When analyzing key issues and goals, supply chain managers and back-office leaders from the finance department are not always that far apart on what they view as most important. However, communication between the two could be improved so that goals are properly met.
A study by consulting firm Ernst & Young asked supply chain managers and finance leaders to rank the issues they find most important.
- According to the findings:
- Cost cutting and efficiency were the most important to finance and the second-most important item to supply chain managers.
- Organic growth was among the top three issues for both departments, but was considered a greater priority among finance professionals.
- The largest discrepancy was in improving service and product quality. While it was the most important issue to supply chain leaders, it was fourth on the list for their finance counterparts.
Ernst & Young explained that while the two departments don't see eye to eye on what issue is most important, the two they cite are closely related. Bringing the functions closer together can provide insight and foster problem-solving that will improve both departments. According to Supply Chain Digest, this means supply chain managers need solid numbers that show why improved quality and service are important.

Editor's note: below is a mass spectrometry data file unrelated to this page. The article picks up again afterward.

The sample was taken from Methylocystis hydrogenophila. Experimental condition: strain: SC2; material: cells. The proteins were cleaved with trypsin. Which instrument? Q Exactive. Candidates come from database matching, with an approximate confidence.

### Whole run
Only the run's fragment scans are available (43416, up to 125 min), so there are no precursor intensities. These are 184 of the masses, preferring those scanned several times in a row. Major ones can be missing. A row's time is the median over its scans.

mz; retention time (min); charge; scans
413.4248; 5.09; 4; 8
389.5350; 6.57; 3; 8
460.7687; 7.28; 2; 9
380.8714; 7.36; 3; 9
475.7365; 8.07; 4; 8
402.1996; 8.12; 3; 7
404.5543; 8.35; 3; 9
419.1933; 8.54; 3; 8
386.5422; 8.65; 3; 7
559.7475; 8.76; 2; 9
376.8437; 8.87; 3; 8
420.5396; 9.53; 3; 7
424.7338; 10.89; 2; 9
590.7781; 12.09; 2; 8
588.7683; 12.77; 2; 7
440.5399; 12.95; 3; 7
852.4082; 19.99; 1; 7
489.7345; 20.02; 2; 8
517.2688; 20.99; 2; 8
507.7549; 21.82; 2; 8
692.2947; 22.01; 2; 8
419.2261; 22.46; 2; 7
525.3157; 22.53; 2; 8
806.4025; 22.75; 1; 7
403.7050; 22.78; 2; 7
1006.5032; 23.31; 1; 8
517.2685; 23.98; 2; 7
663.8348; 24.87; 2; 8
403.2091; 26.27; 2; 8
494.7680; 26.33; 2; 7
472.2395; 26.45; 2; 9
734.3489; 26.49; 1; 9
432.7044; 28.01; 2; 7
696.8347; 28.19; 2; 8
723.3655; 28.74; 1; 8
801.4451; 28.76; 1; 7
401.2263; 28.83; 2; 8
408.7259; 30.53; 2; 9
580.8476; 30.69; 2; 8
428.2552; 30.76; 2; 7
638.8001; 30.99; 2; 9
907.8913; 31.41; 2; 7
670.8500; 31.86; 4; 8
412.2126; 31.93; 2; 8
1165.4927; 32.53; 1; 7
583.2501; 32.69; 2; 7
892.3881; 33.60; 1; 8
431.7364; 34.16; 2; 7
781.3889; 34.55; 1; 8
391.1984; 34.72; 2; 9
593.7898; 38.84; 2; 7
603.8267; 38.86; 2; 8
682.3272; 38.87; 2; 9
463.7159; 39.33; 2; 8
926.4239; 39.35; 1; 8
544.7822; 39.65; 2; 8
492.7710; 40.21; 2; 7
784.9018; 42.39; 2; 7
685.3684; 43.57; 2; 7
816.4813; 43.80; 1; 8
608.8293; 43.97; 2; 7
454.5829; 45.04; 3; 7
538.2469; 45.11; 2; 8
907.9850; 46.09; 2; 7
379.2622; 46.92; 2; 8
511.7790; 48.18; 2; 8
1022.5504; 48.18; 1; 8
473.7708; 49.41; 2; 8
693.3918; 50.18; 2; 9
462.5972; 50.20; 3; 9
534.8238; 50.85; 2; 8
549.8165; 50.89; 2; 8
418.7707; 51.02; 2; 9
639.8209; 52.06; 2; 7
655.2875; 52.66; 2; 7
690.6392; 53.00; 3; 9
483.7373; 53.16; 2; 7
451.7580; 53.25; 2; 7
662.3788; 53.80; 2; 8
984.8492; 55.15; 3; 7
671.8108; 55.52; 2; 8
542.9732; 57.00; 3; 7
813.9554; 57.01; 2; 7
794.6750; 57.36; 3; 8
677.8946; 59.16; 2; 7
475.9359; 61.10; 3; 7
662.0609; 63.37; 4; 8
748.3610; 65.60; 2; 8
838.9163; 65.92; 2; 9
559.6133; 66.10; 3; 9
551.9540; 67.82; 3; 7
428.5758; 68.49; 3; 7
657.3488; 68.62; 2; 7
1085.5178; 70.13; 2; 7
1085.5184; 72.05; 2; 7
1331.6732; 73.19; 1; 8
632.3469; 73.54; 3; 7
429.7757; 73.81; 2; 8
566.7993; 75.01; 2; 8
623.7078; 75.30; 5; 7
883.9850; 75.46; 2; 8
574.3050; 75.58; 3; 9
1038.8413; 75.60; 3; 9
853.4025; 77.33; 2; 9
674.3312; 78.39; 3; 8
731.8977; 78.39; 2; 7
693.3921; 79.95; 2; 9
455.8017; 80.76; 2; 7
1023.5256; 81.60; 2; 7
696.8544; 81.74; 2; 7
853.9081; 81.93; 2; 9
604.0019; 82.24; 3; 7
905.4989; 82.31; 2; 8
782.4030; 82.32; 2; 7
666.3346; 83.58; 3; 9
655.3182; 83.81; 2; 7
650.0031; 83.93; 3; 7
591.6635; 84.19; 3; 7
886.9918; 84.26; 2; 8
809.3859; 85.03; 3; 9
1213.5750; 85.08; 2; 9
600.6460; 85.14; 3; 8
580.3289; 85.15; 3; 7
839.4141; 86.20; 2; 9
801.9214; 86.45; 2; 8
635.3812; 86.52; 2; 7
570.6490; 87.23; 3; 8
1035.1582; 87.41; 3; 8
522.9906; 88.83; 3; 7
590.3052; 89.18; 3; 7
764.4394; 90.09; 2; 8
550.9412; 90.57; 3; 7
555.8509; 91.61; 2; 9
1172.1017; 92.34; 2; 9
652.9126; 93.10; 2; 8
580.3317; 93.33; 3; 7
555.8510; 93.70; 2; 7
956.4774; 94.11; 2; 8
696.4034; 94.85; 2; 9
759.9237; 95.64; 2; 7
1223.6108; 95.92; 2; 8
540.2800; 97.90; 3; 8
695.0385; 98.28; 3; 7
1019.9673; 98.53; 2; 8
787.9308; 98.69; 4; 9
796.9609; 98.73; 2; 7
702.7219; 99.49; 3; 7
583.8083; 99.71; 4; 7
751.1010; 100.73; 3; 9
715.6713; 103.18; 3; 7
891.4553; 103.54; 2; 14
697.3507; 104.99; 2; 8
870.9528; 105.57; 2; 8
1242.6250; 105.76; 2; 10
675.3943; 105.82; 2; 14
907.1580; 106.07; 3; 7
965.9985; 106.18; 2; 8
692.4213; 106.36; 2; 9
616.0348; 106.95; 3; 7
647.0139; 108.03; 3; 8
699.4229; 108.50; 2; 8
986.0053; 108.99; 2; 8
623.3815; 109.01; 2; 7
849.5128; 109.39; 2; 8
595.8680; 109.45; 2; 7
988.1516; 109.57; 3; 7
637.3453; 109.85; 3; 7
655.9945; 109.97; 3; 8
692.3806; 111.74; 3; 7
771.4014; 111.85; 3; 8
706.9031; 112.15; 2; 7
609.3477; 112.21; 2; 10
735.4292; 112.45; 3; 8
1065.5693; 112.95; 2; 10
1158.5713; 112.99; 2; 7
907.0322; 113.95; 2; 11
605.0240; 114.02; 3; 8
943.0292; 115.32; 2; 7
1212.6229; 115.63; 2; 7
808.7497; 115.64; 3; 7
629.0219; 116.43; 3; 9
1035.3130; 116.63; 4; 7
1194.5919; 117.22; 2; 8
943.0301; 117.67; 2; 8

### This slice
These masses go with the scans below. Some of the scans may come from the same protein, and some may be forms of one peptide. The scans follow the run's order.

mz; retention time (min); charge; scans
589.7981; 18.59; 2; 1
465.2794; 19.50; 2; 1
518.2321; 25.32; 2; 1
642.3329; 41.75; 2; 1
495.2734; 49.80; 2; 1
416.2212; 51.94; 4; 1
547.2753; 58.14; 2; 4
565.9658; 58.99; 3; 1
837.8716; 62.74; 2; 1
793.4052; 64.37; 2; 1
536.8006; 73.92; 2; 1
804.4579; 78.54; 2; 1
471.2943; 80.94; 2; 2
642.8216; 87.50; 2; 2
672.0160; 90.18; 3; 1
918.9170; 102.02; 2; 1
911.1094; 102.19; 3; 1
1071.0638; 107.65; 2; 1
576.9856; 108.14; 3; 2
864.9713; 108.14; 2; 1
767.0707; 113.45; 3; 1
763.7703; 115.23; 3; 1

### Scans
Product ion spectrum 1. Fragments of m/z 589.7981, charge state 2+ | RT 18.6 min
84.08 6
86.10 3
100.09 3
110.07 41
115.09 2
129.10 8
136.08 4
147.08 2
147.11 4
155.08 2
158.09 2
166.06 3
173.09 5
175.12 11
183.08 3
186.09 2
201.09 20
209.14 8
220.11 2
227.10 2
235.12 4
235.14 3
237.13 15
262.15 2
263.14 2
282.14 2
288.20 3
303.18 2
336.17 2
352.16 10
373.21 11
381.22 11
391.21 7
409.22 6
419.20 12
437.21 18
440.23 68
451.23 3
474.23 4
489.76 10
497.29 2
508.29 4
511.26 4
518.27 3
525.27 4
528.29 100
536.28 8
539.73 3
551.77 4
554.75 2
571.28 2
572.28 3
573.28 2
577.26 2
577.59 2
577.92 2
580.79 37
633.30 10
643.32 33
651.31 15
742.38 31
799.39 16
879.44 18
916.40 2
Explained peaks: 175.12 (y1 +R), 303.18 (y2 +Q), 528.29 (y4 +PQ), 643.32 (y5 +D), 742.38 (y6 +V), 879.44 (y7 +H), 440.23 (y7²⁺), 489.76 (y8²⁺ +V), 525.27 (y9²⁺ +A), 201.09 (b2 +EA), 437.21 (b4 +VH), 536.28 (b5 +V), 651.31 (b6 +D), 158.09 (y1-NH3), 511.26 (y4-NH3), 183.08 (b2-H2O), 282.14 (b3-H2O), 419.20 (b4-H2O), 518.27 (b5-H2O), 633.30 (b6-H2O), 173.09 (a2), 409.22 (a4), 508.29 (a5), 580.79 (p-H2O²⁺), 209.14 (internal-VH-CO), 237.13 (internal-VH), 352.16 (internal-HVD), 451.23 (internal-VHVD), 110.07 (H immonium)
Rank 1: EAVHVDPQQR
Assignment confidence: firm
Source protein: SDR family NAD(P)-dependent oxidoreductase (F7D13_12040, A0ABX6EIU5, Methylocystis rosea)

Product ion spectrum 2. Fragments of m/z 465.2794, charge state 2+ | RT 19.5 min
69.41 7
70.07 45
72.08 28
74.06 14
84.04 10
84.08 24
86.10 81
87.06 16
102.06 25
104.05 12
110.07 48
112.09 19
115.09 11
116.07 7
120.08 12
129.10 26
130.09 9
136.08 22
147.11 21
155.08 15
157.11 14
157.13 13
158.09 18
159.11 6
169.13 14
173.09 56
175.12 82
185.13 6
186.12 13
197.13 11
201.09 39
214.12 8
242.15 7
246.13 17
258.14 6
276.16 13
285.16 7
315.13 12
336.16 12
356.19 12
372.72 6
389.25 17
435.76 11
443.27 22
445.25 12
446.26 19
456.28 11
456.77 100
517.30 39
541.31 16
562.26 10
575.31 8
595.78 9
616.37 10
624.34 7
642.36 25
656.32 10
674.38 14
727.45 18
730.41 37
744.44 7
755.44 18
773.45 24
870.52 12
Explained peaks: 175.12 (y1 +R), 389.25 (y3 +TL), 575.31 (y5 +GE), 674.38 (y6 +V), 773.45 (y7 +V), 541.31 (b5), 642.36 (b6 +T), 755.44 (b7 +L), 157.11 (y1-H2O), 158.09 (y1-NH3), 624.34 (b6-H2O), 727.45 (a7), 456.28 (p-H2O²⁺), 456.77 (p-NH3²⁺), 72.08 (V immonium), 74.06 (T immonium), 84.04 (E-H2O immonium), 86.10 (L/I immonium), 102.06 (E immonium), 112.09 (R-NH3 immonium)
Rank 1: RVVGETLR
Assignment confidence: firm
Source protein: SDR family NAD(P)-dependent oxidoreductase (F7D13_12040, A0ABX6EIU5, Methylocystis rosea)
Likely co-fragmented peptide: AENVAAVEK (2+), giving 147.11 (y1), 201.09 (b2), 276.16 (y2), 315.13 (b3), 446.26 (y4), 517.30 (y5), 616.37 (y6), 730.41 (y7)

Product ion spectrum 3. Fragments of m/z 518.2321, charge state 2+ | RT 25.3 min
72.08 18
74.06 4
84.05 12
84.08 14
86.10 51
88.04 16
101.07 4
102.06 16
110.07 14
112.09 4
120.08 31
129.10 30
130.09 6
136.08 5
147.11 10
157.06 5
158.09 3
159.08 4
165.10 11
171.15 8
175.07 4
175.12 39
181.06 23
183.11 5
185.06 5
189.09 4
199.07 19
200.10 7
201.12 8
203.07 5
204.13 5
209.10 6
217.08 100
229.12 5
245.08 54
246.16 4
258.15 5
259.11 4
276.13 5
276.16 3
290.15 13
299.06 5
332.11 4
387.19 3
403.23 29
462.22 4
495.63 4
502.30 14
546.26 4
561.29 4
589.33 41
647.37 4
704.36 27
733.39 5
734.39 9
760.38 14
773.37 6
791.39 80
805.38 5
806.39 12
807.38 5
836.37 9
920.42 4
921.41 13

Data Collection Connects Supply Chain, Back Office
For supply chain managers to illustrate an increased need for service and product quality, data collection solutions that integrate data with existing ERP solutions are the answer. These systems will supply both departments with valuable information. Data collection can provide real-time insights into how decreases in select-to-ship times or poor products can impact the bottom line. Especially when it comes to tracking orders, data collection is an invaluable tool in gathering information on how supply chain operations impact the consumer.
The Ernst & Young survey found that finance leaders see a need for improved technology in the supply chain to develop stronger key performance indicators. For supply chain managers, this means that convincing finance leaders to invest in data collection solutions should not be a difficult task. After the investment has been made, the company will have access to a whole new level of accurate, real-time data that can highlight the areas that need improvement. Because supply chain managers and CFOs view the organization from different perspectives, they may believe they have different goals. Data collection can help show where those goals intersect and how to reach them.